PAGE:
clear navigate_before

Detached woven picot icon
Detached woven picot

  • Woven Picot
Detached woven picot main image

Woven picots can be worked large or small, thin or wide. Detached picots are attached to the supporting material only at the base and can only be worked with three or five prongs. You could use fine beading wire for the outside prongs of a detached picot to create shapes that you can bend and manipulate.

 

Detached woven picot is generously sponsored by Susan Trafford

Method

The maximum length of a detached woven picot is approximately 1.5cm - any longer than this and they become unstable.

pan_tool
Detached woven picot method stage 1 photograph
1

Place a pin in the fabric to mark the top of the picot. Bring the thread up, wrap it round the pin and take it down.

Detached woven picot method stage 2 photograph
2

Bring the needle back through halfway at the bottom of the picot.

Detached woven picot method stage 3 photograph
3

Wrap the thread around the pin again.

Detached woven picot method stage 4 photograph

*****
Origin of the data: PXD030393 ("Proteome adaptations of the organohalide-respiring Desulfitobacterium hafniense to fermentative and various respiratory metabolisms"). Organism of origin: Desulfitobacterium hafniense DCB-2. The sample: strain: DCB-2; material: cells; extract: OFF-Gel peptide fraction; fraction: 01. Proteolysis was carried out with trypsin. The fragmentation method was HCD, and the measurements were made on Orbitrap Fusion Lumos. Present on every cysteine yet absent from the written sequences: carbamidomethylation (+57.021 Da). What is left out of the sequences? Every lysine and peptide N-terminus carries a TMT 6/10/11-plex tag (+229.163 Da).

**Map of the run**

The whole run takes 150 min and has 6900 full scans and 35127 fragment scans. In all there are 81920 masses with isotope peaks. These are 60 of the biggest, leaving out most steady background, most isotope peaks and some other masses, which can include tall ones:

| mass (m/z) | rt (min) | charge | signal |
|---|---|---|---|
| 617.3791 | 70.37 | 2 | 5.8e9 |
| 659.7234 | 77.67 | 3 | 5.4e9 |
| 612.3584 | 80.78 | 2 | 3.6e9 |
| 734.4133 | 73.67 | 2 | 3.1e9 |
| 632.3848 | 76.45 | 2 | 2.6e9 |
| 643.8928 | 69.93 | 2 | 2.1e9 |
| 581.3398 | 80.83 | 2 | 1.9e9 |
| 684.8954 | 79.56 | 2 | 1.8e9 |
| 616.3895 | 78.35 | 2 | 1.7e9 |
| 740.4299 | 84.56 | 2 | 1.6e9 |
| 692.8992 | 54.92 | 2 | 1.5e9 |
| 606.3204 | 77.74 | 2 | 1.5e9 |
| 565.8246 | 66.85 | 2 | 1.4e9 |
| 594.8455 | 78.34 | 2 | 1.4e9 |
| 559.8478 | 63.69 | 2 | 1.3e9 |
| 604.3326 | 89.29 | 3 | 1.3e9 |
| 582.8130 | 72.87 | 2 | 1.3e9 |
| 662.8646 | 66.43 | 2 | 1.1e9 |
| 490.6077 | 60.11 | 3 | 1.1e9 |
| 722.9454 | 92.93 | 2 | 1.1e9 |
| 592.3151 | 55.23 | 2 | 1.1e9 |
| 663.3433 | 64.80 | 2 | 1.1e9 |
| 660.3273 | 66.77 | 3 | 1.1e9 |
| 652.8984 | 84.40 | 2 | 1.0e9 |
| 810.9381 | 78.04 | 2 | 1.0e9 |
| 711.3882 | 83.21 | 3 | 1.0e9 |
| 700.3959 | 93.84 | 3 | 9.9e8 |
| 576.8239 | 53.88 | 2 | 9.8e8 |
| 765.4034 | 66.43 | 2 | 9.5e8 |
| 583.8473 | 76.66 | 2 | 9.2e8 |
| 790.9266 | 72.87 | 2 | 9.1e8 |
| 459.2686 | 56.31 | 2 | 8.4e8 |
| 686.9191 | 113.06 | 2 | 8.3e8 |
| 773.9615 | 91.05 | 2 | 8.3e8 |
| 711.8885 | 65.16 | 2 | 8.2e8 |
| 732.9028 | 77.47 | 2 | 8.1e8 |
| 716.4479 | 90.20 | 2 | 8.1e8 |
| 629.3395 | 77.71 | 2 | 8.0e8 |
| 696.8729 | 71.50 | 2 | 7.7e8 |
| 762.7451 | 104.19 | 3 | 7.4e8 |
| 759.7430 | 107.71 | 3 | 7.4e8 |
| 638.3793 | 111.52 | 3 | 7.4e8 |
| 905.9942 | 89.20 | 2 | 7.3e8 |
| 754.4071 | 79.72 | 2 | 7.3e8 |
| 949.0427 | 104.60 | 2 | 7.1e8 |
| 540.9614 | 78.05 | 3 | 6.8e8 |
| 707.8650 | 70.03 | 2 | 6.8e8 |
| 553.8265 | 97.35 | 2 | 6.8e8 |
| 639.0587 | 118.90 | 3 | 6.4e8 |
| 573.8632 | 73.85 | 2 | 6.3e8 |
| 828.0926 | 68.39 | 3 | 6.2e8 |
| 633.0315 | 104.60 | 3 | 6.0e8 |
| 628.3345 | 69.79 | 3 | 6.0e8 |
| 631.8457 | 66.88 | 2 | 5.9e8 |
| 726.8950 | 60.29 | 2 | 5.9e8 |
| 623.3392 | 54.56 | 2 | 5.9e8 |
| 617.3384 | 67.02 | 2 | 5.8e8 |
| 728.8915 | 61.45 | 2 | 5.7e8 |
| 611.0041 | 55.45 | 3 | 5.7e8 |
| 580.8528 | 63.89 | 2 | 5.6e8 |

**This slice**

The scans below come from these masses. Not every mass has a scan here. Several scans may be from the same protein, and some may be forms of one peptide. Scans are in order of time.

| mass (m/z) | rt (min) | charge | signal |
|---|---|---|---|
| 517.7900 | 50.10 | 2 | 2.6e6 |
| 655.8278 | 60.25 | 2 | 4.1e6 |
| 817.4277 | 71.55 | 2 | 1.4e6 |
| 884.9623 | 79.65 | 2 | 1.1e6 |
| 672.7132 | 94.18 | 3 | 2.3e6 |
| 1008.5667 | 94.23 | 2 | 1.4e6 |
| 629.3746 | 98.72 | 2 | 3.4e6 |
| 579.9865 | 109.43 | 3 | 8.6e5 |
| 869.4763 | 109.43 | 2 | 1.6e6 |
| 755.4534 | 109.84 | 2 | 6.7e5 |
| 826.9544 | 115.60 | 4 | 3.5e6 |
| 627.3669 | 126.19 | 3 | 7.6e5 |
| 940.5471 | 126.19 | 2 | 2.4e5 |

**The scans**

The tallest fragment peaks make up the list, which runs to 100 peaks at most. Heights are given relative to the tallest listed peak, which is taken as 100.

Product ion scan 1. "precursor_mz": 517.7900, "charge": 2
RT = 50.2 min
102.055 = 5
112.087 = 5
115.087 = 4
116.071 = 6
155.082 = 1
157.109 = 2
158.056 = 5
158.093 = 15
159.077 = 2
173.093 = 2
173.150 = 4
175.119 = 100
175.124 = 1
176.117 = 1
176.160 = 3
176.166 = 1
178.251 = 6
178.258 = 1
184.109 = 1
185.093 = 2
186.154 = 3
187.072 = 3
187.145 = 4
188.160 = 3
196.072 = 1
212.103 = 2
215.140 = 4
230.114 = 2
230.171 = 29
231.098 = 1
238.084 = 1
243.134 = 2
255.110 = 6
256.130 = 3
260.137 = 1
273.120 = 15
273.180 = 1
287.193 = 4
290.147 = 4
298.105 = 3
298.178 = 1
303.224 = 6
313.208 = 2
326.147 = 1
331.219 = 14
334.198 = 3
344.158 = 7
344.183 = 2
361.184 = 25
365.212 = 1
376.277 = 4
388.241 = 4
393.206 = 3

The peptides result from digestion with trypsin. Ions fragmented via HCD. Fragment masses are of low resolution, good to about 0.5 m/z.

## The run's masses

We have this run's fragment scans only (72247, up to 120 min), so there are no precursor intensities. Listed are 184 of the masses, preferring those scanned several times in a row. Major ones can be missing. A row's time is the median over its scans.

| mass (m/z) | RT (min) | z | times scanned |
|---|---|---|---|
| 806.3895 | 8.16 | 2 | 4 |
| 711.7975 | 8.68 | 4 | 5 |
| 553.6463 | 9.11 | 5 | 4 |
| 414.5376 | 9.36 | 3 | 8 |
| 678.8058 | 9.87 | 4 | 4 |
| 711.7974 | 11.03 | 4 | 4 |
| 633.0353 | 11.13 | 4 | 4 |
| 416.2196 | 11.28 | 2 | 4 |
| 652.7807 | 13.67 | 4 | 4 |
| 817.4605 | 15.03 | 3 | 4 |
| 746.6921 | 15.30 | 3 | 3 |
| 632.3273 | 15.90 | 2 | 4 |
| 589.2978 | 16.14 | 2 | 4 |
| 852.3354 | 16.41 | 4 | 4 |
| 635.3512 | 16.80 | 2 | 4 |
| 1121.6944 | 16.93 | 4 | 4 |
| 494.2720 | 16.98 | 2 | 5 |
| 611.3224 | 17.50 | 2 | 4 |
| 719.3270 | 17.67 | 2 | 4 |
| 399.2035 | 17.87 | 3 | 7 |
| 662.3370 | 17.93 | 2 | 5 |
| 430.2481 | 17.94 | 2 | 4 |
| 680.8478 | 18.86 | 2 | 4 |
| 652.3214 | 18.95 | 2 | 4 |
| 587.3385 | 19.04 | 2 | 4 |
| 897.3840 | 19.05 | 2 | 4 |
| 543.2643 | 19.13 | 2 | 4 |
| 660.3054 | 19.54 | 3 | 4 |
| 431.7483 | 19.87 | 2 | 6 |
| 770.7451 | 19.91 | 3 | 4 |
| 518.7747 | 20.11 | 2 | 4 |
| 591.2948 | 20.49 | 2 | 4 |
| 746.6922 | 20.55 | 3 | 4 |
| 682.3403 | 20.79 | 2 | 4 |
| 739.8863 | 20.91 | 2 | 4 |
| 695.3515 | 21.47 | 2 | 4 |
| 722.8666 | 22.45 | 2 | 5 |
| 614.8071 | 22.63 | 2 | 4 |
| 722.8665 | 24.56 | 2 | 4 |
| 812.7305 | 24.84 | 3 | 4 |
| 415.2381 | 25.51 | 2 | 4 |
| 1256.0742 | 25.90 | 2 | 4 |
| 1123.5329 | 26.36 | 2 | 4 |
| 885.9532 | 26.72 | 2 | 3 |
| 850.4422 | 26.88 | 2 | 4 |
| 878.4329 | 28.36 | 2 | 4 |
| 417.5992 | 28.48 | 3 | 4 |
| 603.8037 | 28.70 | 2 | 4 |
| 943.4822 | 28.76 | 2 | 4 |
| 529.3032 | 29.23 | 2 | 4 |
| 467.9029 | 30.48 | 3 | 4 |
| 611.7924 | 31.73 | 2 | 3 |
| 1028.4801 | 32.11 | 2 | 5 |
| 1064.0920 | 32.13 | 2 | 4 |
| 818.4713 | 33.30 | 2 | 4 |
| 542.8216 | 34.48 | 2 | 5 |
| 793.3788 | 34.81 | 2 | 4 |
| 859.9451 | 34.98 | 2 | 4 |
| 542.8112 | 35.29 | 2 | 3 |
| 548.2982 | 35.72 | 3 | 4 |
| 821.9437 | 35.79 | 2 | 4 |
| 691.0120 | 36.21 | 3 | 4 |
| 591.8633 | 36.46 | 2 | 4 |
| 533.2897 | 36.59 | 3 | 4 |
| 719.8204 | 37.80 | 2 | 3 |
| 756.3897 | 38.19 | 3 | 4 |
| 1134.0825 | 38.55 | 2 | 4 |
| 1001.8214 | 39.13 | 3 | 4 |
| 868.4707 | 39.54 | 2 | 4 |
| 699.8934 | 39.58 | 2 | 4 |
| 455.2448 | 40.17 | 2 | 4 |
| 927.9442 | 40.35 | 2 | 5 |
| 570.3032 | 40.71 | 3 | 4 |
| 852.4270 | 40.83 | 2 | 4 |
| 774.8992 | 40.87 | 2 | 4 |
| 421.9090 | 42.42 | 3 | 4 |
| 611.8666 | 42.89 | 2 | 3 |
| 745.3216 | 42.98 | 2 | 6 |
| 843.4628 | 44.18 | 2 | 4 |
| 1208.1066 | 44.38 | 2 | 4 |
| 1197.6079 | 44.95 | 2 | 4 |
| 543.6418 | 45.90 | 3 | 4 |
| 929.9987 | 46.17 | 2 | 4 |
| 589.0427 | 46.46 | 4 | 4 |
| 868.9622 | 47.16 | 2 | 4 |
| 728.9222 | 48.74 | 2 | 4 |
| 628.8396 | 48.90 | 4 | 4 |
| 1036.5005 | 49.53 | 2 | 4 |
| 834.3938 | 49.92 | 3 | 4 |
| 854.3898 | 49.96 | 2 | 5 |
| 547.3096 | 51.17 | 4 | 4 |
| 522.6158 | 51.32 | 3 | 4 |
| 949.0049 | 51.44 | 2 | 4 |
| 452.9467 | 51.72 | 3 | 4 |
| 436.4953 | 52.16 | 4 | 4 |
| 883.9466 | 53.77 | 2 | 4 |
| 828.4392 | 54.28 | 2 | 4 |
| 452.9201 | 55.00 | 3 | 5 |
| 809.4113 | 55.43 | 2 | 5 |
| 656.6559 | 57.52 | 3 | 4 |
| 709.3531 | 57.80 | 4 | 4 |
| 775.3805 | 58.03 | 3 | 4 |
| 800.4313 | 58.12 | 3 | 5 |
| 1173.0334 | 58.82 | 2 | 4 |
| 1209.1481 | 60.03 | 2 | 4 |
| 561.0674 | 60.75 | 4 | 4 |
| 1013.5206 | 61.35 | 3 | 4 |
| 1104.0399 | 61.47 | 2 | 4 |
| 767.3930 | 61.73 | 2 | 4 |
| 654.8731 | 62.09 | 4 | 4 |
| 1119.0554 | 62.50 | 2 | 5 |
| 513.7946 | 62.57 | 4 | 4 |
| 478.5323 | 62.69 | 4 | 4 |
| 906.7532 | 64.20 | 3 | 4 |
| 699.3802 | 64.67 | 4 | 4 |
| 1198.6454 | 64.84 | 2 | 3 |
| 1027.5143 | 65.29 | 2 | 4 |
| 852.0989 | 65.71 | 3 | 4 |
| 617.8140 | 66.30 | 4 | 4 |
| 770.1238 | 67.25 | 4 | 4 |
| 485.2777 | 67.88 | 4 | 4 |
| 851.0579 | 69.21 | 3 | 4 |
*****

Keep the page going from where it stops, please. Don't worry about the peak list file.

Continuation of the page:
4

Do not take the thread through to the back of the fabric. Instead, weave the thread backwards and forwards across the shape’s prongs, as in a normal woven picot.

Detached woven picot method stage 5 photograph
5

Continue weaving the thread.

Detached woven picot method stage 6 photograph
6

When reaching the bottom of the shape with your weaving, take the thread through to the back of the fabric on the side on which you finish weaving.

Detached woven picot method stage 7 photograph
7

Remove the pin and bend the picot upwards, away from the fabric, with the end of the pin.

Detached woven picot method stage 8 photograph
8

Completed detached woven picot

Detached woven picot

Embroidery Techniques

Identifying Detached woven picot

​A detached woven picot can be identified by its triangular shape and its weaved thread in between the prongs, of which there will be either three or five. The detached woven picot’s top point will not be attached to the fabric, whereas a woven picot will have both its top and bottom points attached.

References

  • Mary Thomas, Mary Thomas’s Dictionary of Embroidery Stitches (1934) , p.163
  • Various Authors, The Royal School of Needlework Book of Embroidery (2018) , p.271
  • Mrs Archibald Christie, Samplers and Stitches (1921) , p.122